The novel is an unabashed romance between Weldon, the grandson of the writer of a wildly lucrative superhero franchise called TomorrowMen, and Mir (short for Miriam) the granddaughter of the artist for the series. Weldon’s family is super-rich, but Mir’s grandfather gave up his share in the TomorrowMen and failed in a long and unpleasant court case to re-claim it. Unsurprisingly, the rich family is unhappy and broken, and Mir’s family is poor but loving and supportive. Ordinarily I dislike this sort of stereotyping, but I found the book funny and very well-written. I actually read it in one short couldn’t-put-it-down afternoon.
I put the book in the vague category I call “nerd romance,” where the protagonists are geeky teenagers who don’t quite fit in at school and who are more interested in going to college than getting married. But Comics Will Break Your Heart is not quite a typical nerd romance. Weldon and Mir are both really rather non-nerdy. Sure, they get good grades and read comic books, but they are both socially competent, comfortable with their appearance, and relatively untroubled by weirdness. I liked them anyway.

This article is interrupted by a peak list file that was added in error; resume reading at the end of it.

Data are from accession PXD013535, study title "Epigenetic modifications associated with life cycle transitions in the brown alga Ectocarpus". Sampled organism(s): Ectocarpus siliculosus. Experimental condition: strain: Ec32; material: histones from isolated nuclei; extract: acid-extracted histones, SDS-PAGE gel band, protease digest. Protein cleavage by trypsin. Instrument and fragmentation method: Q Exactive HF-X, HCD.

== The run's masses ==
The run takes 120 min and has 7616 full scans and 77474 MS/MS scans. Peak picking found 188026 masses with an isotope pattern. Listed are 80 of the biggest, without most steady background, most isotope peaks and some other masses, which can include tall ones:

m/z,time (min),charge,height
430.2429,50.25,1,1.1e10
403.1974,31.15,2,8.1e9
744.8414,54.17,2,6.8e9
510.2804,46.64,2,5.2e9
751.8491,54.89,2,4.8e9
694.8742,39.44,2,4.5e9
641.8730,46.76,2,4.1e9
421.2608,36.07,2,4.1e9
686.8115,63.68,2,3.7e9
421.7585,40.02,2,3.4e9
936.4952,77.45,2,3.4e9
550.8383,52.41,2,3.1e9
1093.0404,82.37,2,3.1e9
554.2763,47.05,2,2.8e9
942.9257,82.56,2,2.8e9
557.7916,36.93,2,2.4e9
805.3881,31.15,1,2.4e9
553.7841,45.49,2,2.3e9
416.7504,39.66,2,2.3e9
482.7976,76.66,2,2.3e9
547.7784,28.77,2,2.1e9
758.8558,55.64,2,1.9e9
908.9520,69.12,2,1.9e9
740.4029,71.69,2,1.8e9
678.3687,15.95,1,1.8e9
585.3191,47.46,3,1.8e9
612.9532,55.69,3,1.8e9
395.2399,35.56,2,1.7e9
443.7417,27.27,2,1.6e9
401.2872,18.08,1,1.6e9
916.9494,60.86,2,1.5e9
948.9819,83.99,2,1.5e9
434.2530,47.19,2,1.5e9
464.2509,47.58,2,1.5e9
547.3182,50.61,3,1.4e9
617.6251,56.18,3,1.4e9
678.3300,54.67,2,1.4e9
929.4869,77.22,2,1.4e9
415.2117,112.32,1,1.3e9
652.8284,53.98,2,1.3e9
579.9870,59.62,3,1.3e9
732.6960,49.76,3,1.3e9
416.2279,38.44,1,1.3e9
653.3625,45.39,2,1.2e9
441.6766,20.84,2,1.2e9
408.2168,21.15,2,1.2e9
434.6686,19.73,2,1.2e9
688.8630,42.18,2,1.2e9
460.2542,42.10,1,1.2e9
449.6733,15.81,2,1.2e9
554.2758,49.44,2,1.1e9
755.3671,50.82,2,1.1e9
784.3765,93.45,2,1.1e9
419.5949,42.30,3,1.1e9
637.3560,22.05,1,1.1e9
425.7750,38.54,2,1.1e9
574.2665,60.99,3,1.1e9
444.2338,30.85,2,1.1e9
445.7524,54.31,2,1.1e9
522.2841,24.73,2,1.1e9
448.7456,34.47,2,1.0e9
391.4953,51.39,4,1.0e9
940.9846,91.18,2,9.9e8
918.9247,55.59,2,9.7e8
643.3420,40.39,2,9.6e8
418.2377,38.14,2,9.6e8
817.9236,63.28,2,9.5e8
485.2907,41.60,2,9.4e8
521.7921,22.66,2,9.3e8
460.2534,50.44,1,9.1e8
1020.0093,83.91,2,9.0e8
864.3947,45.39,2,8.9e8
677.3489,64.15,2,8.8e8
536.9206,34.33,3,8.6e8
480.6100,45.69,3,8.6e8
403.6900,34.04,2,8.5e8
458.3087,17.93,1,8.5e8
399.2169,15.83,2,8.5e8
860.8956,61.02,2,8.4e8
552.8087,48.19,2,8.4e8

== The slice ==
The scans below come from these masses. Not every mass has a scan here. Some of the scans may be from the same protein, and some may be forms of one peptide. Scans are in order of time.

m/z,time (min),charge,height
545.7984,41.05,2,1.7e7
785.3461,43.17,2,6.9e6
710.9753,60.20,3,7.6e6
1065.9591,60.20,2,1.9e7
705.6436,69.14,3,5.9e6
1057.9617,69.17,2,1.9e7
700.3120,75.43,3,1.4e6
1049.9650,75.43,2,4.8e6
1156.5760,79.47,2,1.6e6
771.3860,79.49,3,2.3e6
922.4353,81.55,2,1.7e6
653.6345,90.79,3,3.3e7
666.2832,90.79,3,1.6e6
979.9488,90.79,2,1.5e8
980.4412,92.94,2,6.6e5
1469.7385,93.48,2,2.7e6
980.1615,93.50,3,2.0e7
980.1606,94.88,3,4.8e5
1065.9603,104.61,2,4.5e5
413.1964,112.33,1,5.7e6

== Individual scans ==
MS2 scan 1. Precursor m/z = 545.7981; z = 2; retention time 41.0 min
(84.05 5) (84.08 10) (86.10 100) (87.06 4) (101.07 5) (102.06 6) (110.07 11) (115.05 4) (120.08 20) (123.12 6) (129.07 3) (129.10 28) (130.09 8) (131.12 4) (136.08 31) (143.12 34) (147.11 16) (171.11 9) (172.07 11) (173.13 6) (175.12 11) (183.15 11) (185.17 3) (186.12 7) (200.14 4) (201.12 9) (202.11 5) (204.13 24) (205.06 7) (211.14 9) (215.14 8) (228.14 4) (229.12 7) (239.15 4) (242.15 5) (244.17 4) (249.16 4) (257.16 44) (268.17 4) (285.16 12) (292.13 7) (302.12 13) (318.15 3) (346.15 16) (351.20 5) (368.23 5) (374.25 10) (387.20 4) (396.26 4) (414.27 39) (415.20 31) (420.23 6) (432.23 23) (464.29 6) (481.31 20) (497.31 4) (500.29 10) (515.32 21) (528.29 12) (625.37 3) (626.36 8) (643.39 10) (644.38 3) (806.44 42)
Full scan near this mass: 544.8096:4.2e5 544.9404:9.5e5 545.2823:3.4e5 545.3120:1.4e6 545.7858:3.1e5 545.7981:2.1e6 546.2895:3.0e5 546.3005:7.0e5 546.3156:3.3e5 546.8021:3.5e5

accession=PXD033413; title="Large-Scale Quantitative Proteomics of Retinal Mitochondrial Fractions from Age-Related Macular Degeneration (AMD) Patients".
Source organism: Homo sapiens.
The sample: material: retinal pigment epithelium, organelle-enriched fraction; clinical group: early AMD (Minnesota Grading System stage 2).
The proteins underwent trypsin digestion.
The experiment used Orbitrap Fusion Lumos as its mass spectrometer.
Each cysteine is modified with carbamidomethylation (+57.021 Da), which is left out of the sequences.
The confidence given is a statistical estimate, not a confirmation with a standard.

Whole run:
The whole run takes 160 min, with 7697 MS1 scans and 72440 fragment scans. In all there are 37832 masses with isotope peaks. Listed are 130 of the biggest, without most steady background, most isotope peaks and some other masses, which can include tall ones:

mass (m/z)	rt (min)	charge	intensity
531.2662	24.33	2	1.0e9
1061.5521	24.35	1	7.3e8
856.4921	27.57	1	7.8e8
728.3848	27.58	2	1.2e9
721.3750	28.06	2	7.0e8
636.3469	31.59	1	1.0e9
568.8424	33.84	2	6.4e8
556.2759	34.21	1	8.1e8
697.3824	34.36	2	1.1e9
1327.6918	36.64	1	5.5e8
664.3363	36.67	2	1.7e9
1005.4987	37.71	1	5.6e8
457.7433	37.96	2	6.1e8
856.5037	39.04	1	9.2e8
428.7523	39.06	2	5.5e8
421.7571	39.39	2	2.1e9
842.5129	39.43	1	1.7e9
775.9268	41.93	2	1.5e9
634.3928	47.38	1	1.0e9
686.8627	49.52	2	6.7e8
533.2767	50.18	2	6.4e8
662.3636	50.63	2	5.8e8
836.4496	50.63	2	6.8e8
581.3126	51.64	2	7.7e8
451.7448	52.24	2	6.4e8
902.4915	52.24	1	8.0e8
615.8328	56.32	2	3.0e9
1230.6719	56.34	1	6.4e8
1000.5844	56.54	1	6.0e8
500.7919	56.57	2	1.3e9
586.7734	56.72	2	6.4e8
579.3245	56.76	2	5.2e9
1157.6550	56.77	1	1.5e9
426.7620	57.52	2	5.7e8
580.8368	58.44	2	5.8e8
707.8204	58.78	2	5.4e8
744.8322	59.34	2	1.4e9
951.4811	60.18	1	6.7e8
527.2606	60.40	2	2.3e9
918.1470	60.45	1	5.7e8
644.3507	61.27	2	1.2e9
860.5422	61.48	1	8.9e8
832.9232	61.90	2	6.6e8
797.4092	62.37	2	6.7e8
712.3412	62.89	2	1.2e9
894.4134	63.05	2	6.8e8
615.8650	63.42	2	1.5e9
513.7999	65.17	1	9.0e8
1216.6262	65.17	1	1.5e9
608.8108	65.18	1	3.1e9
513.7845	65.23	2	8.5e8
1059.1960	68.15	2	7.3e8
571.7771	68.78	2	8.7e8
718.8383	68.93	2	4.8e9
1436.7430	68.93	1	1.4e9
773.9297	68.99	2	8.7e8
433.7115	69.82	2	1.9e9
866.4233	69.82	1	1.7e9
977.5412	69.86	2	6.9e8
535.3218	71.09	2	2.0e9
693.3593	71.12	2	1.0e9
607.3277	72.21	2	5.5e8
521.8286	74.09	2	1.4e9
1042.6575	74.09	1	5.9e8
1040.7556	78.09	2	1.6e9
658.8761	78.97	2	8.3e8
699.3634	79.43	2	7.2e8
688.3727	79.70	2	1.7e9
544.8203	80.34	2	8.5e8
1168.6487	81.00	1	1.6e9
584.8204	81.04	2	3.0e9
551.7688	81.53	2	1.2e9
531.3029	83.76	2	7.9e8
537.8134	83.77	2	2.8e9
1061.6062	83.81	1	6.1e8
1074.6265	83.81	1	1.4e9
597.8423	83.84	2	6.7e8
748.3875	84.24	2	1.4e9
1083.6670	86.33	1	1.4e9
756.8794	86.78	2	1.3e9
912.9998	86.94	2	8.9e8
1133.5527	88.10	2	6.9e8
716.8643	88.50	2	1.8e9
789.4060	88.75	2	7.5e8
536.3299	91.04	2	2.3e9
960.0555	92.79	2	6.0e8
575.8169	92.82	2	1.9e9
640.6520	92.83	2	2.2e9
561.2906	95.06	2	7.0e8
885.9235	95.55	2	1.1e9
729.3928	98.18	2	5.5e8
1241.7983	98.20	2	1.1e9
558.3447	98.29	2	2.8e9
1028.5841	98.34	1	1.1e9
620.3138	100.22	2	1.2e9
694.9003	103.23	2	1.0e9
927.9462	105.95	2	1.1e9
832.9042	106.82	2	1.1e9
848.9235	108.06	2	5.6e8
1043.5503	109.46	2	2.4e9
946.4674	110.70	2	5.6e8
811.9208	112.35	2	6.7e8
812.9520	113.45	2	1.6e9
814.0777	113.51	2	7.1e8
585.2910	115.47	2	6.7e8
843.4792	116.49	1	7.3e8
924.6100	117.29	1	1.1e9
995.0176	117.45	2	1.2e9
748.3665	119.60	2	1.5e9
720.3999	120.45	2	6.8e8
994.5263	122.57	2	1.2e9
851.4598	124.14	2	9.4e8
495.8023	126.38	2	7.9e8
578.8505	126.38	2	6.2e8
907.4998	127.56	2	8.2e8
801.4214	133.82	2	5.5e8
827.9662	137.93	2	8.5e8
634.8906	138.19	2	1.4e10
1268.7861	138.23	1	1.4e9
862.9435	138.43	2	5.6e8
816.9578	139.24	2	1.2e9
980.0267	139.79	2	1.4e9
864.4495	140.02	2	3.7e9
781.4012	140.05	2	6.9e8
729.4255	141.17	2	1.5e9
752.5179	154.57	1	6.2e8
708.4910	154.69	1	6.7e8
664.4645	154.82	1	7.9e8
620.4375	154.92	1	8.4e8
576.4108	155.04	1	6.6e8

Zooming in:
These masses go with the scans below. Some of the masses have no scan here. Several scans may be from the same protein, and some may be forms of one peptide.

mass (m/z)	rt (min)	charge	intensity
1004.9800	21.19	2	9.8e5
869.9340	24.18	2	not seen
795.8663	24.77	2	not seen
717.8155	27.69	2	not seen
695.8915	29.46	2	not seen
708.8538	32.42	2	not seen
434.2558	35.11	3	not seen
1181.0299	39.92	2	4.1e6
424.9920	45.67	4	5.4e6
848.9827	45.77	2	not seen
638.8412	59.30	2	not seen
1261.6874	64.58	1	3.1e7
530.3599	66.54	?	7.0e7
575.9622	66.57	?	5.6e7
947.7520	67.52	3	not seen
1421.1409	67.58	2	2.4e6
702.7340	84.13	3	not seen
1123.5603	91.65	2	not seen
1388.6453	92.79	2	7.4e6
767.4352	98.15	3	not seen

They also have very interesting families, and I found the adults in the story just as compelling as the two teenagers. Teen novels usually provide only a glimpse of the lives of the supporting adults, but several adult characters in this book are still dealing with their own issues from the troubled history of the TomorrowMen franchise. The two kids are not the only people in the story who must deal with past events and learn to live with both the glory and perils of creating a popular work of art.
Other Recommended Nerd Romances: Paper Towns by John Green, Eleanor and Park by Rainbow Rowell, Buddha Boy by Kathe Koja, and Godless by Pete Hauptman